If one of Daniel Lanois’s solo albums ever happened to be instrumental, it tended to be securely anchored in some kind of subgenre. While Belladonna built its mood in an Americana-flavored haze, Flesh and Machine took the noisy route to constructing sound collages. For Goodbye to Language, the legendary producer has done away with such anchors. This is Daniel Lanois completely weightless, in space, without a beat to be heard. There are twelve tracks in all, and all have distinguishable names like “Satie”, “East Side”, and “Suspended”. But push play and you will not hear twelve individual “songs” in any traditional sense. You will instead hear a solemn 36-minute meditation with only the most subtle of gaps used to divide the passages. So if Belladonna bored you or if Flesh and Machine either freaked you out or kind of confused you (I know of which critics I speak), then you might as well not bother with Goodbye to Language. But if you find that spacier Lanois makes for better Lanois, then there is no reason not to take the plunge.
Goodbye to Language is a collaborative album between Lanois and his Black Dub bandmate Rocco DeLuca of Rocco DeLuca and the Burden. With just lap steel guitars and some studio gadgetry, Lanois and DeLuca were able to make an ambient album that stands toe-to-toe with the former’s collaborative work with Brian Eno in the early ‘80s in terms of atmosphere. No keyboards were plugged in and switched on in the making of Goodbye to Language—all of the sounds you hear have originated from vibrating strings. In terms of the recording approach, that makes the album rather novel. When it comes to taking it all in at once, novelty isn’t going to get you anywhere. The listener either needs to 1) absorb the unifying mood in its entirety or 2) keep an ear out for isolated moments of transcendent yet touch-and-go beauty. Fortunately for the headphone listeners out there, Goodbye to Language has an abundance of both.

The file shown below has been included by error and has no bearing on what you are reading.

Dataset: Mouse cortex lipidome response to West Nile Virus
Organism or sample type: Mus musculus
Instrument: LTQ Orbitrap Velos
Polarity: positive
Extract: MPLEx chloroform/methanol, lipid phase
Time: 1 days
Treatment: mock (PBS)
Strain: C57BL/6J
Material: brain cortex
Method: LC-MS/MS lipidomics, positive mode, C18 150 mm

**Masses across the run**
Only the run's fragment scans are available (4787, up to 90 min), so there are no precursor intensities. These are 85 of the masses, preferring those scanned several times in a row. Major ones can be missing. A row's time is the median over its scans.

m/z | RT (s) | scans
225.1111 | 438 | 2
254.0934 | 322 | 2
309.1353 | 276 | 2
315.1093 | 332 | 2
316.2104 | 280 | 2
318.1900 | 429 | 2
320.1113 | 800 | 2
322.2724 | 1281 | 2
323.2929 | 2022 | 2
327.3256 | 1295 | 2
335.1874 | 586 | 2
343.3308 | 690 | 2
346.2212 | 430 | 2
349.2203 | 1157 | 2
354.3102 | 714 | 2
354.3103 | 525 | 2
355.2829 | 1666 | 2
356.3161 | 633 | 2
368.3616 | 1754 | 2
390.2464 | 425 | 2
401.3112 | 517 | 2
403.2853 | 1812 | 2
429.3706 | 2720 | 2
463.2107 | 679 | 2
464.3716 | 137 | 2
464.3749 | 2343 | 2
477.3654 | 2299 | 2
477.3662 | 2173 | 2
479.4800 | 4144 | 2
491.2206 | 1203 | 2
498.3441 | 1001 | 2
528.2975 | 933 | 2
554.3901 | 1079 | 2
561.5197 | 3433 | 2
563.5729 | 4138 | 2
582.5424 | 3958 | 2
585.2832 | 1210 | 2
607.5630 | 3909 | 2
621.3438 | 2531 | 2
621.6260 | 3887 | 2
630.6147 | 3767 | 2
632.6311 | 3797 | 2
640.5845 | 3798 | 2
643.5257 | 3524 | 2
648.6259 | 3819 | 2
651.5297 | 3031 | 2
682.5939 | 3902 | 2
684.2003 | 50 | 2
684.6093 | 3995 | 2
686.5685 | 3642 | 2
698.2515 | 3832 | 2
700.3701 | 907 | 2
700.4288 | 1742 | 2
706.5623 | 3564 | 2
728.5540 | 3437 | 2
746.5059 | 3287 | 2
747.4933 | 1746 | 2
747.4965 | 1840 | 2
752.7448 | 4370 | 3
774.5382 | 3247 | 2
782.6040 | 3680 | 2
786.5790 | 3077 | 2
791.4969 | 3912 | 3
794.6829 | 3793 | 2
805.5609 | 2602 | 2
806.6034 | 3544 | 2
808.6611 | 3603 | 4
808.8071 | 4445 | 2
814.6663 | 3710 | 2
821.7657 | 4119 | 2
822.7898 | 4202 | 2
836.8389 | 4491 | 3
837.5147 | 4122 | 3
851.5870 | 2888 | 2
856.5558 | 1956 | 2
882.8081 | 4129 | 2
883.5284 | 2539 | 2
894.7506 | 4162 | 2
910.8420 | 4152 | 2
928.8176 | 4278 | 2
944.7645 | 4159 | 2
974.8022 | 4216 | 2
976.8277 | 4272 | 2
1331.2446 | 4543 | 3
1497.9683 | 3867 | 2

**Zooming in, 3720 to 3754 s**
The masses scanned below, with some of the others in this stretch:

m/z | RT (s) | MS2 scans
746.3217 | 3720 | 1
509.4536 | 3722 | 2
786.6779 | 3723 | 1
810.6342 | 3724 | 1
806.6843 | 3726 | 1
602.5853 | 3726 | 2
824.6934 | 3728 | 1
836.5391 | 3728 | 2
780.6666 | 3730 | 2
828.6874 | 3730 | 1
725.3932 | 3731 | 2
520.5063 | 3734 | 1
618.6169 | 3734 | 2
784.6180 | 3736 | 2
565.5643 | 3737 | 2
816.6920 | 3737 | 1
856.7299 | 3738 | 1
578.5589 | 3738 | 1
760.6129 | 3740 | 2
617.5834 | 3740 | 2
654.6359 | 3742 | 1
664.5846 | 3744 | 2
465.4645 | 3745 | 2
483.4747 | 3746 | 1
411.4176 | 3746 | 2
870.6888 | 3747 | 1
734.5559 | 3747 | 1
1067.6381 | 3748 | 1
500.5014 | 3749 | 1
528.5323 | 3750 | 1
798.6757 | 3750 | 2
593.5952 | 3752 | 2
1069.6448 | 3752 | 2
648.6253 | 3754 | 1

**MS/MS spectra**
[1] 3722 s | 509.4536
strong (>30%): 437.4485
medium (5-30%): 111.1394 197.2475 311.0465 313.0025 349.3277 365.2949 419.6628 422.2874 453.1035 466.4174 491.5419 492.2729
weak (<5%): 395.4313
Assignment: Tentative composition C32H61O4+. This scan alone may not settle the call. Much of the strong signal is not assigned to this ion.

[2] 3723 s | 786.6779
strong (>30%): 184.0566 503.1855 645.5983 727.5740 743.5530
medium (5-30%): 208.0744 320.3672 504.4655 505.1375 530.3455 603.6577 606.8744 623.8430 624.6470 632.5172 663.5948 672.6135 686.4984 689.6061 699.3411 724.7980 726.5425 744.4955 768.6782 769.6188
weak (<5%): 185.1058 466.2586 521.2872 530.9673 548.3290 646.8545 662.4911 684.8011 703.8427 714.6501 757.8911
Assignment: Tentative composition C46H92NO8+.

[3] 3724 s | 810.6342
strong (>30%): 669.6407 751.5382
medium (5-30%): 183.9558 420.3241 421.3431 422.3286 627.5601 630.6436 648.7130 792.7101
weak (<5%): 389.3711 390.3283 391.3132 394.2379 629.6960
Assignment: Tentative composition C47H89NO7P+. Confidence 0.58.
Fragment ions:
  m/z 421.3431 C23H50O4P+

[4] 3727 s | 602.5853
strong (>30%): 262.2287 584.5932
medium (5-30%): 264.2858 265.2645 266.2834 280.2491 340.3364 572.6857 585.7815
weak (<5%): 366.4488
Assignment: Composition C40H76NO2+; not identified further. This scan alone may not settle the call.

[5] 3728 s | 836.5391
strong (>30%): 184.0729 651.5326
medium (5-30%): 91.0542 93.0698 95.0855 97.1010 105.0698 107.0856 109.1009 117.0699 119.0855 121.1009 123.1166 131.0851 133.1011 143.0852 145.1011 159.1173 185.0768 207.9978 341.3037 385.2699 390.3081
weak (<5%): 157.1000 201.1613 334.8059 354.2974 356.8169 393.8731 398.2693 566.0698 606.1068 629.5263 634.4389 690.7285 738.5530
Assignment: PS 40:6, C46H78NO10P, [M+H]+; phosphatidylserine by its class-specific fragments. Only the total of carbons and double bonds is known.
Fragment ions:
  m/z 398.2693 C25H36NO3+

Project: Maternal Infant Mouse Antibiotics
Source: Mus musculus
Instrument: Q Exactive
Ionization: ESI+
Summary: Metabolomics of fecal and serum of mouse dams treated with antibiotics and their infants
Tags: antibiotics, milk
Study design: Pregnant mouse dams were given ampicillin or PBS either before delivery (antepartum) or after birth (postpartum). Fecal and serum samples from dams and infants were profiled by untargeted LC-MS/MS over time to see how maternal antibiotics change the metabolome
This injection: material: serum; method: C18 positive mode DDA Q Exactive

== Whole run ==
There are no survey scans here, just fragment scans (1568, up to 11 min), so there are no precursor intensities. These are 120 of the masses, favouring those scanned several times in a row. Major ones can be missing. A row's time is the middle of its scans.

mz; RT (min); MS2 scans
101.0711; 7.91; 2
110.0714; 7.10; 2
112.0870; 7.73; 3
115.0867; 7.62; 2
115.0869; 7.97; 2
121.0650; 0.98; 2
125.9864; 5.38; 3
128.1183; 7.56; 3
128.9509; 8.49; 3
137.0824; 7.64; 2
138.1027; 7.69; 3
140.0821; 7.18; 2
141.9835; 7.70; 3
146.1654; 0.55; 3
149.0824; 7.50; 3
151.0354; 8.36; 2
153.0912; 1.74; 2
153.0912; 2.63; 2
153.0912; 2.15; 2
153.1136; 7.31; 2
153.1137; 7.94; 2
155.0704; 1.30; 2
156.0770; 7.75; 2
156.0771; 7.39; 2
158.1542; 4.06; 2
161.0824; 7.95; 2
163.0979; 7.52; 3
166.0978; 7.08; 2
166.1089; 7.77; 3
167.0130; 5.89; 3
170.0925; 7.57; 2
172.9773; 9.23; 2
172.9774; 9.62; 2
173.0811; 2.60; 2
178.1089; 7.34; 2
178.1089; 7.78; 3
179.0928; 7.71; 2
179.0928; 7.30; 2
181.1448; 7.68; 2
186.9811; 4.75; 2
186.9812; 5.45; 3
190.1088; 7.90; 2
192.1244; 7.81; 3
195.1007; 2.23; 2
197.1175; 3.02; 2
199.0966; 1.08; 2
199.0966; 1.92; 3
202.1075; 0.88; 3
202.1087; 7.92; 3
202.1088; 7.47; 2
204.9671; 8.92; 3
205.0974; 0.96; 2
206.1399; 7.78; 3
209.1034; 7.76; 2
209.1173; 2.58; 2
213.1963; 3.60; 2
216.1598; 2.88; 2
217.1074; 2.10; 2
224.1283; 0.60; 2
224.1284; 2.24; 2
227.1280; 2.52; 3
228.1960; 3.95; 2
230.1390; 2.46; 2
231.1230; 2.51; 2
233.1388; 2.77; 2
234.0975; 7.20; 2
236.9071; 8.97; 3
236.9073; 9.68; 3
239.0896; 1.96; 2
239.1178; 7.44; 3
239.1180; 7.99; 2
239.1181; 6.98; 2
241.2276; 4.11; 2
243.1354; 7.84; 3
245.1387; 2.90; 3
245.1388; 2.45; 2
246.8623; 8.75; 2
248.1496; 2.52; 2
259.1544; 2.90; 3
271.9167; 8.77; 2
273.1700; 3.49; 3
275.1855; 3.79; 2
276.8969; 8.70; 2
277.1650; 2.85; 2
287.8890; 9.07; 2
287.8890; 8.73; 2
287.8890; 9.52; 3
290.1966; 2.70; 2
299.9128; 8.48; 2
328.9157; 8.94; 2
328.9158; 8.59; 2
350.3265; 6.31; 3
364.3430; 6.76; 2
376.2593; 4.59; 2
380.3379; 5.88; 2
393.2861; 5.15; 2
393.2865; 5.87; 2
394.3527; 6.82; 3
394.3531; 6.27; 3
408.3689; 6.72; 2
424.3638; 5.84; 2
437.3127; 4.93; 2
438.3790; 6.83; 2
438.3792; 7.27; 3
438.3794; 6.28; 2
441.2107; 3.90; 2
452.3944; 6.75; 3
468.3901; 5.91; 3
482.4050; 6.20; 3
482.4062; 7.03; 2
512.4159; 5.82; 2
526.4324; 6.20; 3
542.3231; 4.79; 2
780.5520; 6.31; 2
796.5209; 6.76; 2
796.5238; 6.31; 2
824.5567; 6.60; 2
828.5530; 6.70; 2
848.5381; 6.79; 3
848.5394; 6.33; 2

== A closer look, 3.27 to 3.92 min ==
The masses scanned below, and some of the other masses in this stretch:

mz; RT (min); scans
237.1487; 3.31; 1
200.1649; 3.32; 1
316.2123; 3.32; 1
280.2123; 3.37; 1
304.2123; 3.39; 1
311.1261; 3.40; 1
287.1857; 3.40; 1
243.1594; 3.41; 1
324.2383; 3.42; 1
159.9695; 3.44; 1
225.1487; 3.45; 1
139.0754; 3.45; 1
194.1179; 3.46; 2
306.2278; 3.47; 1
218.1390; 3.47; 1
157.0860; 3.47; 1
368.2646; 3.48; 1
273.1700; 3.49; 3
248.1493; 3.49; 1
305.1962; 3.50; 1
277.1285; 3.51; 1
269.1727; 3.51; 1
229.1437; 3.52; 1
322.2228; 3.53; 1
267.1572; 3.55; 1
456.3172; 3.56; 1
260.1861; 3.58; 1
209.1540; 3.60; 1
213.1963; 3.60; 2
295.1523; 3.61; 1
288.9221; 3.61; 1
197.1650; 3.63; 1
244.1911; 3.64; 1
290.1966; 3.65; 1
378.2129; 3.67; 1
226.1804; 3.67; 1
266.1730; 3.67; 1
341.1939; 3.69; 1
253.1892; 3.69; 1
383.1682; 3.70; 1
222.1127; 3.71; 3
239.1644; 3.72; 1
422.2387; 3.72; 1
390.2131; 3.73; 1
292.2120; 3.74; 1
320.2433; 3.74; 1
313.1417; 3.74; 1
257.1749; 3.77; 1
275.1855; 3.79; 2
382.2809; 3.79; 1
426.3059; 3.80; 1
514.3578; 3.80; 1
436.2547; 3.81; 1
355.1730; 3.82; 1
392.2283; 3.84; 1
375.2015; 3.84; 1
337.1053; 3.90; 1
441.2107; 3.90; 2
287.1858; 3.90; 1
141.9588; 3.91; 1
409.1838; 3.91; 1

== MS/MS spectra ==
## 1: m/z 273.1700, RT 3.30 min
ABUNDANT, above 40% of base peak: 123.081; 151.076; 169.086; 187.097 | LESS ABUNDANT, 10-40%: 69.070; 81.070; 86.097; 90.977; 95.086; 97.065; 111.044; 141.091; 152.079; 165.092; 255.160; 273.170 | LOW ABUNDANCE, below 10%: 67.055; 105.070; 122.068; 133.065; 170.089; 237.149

Singling out any particular track is a bit of a challenge. After all, you wouldn’t go out of your way to promote one slice of bread over another if both slices came from the same loaf. But if there were one track that can help showcase Lanois and DeLuca’s musical chemistry for combining the dreamy with the weird, “Deconstruction” is a fine place to start. What is happening? What is going to happen next? What kind of music is this anyhow? Whether or not you find yourself asking these particular questions, a spell is being cast as “Deconstruction” plays. The rest of Goodbye to Language reinforces that spell. There may be flashes of David Gilmour or hints of fruit from the Fripp and Eno tree, but these moments all orbit around the same distant, distant star.
In his long list of career accomplishments, Daniel Lanois can now tick off the box marked “MAKE A COMPLETELY FORMLESS AMBIENT ALBUM”. Naturally, Goodbye to Language isn’t going to cater to everyone. It’s not an album designed to show off Lanois’s songwriting abilities or any range in dynamics. Goodbye to Language is for the quiet times when your mind wanders to the ice-capped mountain tops of one of Jupiter’s moons. Just because you’ve never pondered such a random, weird thing before doesn’t mean it isn’t worth checking out, right?
// Sound Affects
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